Police Lives Matter: How Suicide Can Impact Law Enforcement Officers

Hospital and Doctor Fail to Properly Diagnose Coral Springs Police Officer Prematurely, Who Was Negligently Released with Access to His Weapon – and He Commits Suicide

Police face incredible stresses in their occupation, and have some of the highest rates of PTSD and high rates of suicide thoughts. Suicide is the highest killer of police. Doctors and Hospitals know this.  As a recently filed case in Broward County shows, yet another one of our finest police officers has committed suicide, shortly after being discharged (with access to his service weapon) from the hospital just after a close but unsuccessful suicide attempt.

On September 15, 2015, Officer Daniel Cucchi, a highly decorated Coral Springs police officer, shot himself in the chest with his service revolver – ending his life at age 50 in the University Hospital & Medical Center parking lot (“Hospital”). An Amended Complaint filed by his surviving wife Lisa Cucchi and their two children against the Hospital and treating doctor Dr. Tanveer Sobhan, M.D. was filed by the law firm of Mager Paruas, LLC on June 26, 2018 in Broward County Court.  The Court has just required the Defendants to answer the complaint and will set the case for trial soon.  The Cucchi family is represented by renowned trial attorney, Scott Mager, who has received a number of multi-million dollar results.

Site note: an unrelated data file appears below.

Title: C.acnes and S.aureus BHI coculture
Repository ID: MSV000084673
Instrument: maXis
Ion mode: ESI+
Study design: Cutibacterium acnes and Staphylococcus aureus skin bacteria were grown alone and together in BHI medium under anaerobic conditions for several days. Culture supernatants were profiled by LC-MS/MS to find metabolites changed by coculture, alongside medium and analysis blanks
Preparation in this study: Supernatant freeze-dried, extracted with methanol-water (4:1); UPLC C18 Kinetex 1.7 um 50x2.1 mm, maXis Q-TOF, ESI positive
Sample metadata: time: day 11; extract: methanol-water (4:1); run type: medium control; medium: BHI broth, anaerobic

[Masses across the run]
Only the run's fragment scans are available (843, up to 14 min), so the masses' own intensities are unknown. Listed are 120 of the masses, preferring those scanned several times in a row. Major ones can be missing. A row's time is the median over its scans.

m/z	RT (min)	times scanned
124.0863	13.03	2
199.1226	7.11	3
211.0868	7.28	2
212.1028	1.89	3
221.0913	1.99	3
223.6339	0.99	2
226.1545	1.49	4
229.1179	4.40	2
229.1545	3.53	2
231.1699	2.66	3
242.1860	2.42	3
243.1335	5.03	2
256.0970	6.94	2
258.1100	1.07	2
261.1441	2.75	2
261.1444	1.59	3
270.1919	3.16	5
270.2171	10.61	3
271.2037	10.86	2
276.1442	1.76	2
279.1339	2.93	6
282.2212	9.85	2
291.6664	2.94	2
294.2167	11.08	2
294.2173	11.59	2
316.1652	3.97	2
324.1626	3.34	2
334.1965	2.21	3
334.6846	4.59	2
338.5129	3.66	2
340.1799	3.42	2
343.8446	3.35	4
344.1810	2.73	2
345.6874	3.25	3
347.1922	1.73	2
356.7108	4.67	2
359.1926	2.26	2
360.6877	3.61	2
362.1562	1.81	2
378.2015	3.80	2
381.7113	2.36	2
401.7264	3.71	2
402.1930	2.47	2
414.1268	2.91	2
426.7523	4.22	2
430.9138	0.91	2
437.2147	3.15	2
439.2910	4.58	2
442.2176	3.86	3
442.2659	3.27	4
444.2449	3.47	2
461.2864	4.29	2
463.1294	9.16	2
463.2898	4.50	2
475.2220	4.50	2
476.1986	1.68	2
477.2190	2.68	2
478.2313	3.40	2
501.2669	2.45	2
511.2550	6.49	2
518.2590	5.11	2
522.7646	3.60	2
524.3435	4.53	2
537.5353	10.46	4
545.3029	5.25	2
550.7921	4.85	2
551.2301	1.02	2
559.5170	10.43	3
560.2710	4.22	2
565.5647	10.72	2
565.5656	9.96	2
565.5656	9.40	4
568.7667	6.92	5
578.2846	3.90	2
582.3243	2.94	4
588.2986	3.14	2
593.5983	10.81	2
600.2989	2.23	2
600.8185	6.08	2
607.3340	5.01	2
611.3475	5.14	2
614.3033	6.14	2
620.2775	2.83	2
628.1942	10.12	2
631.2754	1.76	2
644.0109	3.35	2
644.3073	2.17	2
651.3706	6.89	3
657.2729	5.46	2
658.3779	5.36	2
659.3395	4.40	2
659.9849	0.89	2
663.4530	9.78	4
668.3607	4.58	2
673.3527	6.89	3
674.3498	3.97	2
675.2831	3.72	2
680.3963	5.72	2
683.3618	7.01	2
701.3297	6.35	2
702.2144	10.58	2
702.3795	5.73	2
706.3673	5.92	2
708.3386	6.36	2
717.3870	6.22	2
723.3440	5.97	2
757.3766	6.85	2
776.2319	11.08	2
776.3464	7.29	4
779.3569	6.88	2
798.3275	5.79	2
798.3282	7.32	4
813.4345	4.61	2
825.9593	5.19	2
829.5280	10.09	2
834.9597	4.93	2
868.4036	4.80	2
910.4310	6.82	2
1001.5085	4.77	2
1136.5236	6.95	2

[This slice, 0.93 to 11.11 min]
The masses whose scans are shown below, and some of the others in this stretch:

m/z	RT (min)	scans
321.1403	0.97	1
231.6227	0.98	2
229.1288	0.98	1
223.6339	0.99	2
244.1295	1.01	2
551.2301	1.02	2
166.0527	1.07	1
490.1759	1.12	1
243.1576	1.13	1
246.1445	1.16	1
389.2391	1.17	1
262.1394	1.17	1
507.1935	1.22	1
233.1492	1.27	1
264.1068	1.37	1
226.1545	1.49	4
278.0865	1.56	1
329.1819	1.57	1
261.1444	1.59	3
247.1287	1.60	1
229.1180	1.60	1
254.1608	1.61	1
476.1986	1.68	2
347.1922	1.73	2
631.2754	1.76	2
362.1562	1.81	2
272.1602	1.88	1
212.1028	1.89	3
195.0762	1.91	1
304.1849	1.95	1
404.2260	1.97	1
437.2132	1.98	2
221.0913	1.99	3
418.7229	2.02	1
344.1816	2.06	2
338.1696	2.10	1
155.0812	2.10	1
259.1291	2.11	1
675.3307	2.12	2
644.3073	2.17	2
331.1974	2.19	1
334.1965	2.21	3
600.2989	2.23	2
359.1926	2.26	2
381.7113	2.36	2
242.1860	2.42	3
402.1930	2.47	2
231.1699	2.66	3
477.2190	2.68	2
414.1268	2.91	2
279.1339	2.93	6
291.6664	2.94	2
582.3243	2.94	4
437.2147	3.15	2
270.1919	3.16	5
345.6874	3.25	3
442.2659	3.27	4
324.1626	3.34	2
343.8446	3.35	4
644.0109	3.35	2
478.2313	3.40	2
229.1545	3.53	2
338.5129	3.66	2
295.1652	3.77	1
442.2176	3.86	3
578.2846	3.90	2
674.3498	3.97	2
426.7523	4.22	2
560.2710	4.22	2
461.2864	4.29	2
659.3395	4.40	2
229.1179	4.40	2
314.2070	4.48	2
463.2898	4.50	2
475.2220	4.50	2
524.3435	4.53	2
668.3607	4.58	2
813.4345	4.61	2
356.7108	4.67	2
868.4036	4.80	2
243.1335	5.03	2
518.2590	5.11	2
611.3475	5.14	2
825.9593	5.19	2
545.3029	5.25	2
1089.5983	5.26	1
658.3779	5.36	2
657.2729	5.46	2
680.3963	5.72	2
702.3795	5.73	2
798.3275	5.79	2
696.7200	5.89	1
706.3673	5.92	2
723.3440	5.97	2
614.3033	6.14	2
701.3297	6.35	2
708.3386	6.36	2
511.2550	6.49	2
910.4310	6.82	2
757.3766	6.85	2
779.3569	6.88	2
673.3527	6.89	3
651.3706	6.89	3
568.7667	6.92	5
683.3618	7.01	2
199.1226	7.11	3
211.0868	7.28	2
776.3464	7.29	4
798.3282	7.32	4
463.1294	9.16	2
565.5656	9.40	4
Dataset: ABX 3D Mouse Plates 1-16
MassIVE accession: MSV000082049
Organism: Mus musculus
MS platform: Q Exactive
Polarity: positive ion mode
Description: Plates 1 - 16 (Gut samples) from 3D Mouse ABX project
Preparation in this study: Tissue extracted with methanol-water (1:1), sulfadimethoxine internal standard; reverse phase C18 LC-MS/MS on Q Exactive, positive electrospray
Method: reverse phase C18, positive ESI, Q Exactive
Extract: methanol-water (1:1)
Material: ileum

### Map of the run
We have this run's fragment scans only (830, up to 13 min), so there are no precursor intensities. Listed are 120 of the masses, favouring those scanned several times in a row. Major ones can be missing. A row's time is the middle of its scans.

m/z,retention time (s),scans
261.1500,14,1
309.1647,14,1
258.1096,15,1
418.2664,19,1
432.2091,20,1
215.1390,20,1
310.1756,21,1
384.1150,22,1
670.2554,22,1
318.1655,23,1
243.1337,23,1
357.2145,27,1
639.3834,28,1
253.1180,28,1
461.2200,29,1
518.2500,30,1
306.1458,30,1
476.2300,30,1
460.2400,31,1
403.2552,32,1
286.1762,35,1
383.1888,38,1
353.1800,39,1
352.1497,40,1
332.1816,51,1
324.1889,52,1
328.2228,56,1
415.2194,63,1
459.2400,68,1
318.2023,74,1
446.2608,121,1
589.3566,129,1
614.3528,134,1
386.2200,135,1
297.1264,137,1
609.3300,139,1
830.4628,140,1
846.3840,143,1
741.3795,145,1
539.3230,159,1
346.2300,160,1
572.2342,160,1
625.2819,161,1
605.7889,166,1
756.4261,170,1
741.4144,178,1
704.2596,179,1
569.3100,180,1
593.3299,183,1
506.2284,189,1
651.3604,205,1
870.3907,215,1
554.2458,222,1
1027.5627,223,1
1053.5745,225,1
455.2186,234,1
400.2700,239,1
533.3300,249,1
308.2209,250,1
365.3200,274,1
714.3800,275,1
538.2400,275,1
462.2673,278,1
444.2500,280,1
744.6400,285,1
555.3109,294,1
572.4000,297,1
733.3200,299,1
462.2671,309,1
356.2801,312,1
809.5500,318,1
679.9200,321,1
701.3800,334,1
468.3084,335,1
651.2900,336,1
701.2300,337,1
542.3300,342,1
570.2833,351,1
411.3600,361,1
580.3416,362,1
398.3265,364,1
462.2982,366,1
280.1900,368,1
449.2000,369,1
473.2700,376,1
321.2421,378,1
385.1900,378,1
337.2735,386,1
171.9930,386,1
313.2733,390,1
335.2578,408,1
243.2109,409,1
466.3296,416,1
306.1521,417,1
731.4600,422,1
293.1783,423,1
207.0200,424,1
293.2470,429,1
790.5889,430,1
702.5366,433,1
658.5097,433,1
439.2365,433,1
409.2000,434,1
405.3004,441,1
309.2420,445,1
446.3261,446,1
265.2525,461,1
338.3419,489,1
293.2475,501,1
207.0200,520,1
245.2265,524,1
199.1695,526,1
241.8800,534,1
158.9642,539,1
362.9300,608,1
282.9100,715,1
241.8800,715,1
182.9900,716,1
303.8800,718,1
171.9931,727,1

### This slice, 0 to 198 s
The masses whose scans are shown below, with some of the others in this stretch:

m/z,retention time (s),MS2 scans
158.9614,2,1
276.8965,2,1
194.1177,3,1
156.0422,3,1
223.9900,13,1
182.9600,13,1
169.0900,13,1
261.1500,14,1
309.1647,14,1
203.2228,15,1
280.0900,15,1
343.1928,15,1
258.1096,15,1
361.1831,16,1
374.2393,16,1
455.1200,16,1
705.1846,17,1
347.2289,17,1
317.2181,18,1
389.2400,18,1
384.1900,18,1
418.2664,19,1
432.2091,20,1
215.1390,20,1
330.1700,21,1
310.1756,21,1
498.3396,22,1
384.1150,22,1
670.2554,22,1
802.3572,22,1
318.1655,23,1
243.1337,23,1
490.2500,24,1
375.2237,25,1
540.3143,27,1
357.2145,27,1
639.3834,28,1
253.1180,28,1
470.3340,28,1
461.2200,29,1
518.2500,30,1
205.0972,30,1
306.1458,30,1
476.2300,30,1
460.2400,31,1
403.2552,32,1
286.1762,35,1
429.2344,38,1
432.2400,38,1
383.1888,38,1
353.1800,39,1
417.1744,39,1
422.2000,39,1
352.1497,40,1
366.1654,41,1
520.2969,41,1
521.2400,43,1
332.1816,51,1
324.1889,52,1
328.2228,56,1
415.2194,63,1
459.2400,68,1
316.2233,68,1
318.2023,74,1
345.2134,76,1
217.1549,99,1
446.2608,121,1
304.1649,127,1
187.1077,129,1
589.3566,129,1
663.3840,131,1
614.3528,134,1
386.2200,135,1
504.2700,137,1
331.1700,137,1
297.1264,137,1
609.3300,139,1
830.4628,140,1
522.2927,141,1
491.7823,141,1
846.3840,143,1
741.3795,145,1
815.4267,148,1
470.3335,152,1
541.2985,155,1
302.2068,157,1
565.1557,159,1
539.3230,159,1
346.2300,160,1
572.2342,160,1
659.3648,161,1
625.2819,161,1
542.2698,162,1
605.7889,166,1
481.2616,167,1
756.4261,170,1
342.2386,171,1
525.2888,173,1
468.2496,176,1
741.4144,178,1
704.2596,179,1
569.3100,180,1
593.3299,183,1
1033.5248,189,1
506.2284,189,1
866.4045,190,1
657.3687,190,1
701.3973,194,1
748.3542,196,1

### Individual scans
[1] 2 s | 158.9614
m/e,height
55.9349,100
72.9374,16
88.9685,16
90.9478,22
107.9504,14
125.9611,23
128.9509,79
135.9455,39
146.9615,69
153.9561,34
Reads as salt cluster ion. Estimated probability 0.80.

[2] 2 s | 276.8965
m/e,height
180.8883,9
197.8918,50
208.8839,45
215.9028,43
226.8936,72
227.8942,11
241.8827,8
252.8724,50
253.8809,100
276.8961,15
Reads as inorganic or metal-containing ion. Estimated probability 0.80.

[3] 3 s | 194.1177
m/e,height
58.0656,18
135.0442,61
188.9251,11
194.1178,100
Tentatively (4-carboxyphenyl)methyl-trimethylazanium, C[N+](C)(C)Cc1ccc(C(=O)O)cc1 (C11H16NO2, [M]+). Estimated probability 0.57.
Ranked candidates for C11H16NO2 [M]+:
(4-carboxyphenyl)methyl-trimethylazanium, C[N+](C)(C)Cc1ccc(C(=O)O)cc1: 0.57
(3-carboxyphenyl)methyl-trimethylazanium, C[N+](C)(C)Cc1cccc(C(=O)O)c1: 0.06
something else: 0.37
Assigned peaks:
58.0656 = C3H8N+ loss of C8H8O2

Just three days prior to his suicide or on September 9, 2016, Daniel Cucchi had left the same hospital after being released for an attempted suicide using a combination of Xanax and alcohol.  After the attempt, he was found unconscious in his Coral Springs home by his wife Lisa and transported by ambulance to the Hospital. On the verge of death, Cucchi was admitted and diagnosed with attempted suicide and suicidal overdose. The Hospital and physician initiated the “Baker Act” protocol – which is also known as The Florida Mental Health Act of 1971 (Florida Statutes §394.451-§394.47891 – which provides for the involuntary institutionalization and examination of an individual is in danger of harming himself or others.